What's your soap box topic?

OLYMPUS DIGITAL CAMERA After writing this post about people who are completely passionate about their work, I got to thinking about things that really get me revved up. Things that make me talk like these people talk: on and on and on, because I'm really into what I'm talking about.

And right away one topic came to mind. It's my go-to soap box topic, except I'm not really complaining about anything. It's something that I honestly find MIND-BLOWINGLY FASCINATING and I am always mildly surprised and a little bit sad when I realise nobody else is there with me.

So here it is. Please imagine me talking faster than usual, and gesticulating wildly, letting my tea go cold or my wine get warm. It's possible my eyes are just a little bit cray-cray. If that scares you (erm, why would it?) feel free to click away now…

One day when the kids are all grown up and the mortgages are all paid off (in other words when I'm 90ish), I want to go ahead and undertake a PhD on the origins of religion and mythology. Proper research study, not anecdotal or speculative "the gods were aliens because you can only see the Nazca lines from above" stuff.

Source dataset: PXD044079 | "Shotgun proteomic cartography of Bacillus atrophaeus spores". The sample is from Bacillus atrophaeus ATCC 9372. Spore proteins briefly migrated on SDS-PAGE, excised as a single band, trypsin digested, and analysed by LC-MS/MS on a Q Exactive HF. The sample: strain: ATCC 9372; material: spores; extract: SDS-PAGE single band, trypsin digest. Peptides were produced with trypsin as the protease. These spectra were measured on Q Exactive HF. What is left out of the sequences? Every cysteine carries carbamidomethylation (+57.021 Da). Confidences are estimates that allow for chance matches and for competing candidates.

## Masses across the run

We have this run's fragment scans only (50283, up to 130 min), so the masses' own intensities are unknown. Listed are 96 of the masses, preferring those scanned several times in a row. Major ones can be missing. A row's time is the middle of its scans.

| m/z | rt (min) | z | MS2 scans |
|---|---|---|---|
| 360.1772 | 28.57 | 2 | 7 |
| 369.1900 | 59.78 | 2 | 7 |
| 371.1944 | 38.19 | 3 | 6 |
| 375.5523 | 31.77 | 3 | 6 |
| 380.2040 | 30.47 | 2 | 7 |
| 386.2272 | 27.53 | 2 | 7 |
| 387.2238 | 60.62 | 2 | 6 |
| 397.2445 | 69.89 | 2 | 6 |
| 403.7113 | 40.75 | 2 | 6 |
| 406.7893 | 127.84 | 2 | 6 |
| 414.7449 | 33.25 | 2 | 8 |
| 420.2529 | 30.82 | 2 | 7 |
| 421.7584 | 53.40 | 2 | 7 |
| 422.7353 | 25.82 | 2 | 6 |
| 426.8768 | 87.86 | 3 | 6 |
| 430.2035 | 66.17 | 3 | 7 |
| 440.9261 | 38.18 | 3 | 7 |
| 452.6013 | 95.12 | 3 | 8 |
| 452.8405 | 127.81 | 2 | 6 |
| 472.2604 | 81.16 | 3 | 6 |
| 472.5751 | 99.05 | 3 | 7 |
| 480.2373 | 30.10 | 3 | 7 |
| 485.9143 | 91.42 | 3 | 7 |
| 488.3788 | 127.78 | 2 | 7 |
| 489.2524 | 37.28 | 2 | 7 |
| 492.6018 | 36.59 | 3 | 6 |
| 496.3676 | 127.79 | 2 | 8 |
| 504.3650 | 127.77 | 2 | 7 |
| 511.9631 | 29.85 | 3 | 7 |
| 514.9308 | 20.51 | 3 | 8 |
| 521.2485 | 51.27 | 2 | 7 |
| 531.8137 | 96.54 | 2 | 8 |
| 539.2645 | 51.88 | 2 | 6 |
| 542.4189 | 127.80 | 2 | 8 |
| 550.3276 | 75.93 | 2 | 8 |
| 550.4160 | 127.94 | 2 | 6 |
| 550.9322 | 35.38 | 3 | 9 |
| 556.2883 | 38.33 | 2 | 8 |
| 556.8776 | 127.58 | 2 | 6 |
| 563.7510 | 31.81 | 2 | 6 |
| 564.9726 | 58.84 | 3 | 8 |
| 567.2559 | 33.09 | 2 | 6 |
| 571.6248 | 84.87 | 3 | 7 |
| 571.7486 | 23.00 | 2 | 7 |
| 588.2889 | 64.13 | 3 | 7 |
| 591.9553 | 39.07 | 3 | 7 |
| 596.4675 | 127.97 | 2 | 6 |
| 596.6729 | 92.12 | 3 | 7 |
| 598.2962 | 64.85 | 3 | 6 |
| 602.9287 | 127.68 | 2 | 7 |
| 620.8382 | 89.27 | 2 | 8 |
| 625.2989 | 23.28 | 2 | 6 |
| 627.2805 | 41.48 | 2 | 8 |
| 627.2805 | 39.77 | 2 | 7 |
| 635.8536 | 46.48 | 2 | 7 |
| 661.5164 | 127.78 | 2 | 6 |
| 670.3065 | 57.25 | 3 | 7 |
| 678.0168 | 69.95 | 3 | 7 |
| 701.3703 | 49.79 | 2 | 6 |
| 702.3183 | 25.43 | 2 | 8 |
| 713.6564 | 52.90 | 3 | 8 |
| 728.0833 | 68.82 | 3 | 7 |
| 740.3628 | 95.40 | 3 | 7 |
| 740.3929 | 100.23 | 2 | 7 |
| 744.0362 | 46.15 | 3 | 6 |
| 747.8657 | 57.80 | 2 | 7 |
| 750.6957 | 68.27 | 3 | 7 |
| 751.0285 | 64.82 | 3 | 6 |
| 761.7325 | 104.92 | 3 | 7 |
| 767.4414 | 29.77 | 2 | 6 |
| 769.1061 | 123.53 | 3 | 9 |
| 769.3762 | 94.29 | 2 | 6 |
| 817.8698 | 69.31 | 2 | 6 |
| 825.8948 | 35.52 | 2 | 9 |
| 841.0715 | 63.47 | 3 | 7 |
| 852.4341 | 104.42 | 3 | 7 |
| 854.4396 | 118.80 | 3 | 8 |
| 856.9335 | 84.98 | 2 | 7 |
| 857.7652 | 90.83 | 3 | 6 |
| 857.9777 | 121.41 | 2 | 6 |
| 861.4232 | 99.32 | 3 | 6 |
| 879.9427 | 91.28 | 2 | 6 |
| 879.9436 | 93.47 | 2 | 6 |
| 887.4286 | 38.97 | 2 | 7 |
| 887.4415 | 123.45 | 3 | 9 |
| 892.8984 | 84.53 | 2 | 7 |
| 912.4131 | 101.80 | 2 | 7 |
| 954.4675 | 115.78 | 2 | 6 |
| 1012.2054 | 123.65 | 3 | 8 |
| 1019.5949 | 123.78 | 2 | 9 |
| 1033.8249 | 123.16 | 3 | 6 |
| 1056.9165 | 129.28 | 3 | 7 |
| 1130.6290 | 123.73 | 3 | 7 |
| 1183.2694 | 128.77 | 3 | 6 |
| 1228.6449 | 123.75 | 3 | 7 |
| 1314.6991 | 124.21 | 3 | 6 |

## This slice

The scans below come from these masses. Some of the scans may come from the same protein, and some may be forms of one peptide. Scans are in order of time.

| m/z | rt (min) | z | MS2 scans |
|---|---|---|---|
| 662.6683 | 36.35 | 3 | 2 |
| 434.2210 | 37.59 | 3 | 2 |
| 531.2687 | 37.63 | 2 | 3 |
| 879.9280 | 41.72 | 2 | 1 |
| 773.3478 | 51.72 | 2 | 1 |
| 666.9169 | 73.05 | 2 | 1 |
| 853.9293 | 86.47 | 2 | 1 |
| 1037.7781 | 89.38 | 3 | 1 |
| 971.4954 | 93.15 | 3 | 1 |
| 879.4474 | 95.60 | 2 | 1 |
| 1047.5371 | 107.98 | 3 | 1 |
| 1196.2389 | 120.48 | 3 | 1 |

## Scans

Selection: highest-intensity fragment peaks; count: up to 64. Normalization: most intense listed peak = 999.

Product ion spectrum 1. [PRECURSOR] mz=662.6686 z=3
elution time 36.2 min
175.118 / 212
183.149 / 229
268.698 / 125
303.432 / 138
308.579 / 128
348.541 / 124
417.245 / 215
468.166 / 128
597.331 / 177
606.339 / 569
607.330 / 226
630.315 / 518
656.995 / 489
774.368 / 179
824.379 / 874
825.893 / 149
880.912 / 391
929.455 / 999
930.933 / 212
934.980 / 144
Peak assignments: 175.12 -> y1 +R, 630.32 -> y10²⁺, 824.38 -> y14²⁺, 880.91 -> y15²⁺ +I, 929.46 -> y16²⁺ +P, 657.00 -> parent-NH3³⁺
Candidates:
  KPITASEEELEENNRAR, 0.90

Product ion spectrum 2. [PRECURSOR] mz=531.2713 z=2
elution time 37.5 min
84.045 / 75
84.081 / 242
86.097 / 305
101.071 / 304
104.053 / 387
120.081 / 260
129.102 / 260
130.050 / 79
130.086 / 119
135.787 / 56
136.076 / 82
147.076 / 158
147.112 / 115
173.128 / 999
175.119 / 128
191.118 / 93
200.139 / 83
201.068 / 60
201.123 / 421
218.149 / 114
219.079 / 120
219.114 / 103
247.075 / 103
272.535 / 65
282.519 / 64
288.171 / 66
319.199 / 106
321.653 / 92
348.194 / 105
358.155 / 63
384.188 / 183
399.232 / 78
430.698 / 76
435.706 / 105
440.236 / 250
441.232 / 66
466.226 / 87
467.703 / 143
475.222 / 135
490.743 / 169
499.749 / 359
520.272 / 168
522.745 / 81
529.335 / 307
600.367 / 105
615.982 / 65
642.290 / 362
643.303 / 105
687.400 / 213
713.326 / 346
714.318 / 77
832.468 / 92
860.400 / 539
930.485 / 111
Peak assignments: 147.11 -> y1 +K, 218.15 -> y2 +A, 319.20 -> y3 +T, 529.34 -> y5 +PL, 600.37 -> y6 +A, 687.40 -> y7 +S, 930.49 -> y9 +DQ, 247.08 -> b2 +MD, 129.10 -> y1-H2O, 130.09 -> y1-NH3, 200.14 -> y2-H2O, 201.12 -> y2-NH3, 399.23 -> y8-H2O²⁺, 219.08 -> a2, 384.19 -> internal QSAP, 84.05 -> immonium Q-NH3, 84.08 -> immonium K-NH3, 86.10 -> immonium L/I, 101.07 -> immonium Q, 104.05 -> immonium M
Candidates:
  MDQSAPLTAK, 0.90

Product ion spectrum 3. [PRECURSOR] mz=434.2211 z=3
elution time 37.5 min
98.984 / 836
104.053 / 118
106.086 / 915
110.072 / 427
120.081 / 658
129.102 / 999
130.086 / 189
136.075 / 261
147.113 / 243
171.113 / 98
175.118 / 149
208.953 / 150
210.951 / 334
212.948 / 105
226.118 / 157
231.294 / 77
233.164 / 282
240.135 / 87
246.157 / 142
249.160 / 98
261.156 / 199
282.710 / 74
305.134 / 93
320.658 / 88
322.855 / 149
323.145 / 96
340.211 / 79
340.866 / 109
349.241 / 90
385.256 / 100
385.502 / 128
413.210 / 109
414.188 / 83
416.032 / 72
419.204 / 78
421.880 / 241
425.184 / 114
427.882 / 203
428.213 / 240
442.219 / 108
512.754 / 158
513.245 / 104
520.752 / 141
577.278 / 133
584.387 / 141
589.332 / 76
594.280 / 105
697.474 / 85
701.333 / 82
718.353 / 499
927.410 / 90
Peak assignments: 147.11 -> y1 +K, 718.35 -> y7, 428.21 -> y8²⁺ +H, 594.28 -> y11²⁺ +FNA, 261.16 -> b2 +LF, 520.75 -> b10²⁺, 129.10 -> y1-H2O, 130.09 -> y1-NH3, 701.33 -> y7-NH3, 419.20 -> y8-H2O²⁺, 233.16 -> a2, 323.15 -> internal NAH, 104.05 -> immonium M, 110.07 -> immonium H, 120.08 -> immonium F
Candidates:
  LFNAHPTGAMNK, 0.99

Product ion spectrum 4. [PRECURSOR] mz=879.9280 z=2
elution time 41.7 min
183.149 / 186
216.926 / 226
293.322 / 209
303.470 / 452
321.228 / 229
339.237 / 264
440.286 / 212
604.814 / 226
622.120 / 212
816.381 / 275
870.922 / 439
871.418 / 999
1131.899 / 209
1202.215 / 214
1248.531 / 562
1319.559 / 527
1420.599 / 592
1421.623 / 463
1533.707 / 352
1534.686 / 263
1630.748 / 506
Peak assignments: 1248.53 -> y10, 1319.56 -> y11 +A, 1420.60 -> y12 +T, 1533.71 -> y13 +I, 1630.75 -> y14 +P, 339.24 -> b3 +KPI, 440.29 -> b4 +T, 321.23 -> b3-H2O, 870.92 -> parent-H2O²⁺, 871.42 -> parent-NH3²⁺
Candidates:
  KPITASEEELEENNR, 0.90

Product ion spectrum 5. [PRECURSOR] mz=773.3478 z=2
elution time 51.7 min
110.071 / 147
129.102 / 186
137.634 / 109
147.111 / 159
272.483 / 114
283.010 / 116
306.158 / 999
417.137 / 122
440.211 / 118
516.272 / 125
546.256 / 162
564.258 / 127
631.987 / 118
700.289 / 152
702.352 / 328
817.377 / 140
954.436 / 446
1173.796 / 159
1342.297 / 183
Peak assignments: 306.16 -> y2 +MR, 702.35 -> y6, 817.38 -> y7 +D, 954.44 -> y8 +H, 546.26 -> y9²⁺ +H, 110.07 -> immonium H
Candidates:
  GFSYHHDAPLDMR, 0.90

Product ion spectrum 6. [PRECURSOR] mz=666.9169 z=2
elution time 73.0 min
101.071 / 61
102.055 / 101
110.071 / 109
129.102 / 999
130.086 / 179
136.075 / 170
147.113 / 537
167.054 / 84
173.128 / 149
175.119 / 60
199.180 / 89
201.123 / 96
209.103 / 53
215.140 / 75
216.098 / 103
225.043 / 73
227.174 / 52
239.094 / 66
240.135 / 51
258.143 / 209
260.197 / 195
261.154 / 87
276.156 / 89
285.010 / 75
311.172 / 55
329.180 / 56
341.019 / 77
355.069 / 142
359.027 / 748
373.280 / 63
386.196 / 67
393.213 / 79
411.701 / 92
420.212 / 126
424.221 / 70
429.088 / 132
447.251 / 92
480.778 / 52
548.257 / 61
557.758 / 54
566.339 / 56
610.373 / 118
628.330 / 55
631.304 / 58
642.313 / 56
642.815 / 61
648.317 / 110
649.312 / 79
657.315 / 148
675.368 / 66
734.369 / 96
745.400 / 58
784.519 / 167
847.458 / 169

Because to my mind there are just too many similarities in the world's spiritual stories for there not to be a REASON. Look at the resurrection themes in the Christian and ancient Egyptian stories. Or the creation texts of the Jews and the Mayans: there's water, separation, a serpent, so many symbolic parallels. Water and a great serpent are at the centre of a number of Aboriginal and Torres Strait Islander stories, too. Now look at the demigods of the ancient Greeks and the Romans: they are the offspring of a human-divine pairing, and they are great and powerful heroes. Now take a look at the story of the Nephilim in Genesis of the Bible/Torah scriptures: they are the offspring of angels and human beings (other translations say "the sons of god and the daughters of men"), and they are known as "the giants and heroes of old."

I get that some of these stories travelled through cultures through wars and along trade routes, which COULD explain story parallels in, for example, the Middle East. But what about South America? Australia? There are SO MANY stories with similarities, all over the world and throughout the ages. Where did they start? Is there truth in any of these? If so, what IS that truth? Who started this millennia-old game of Chinese whispers?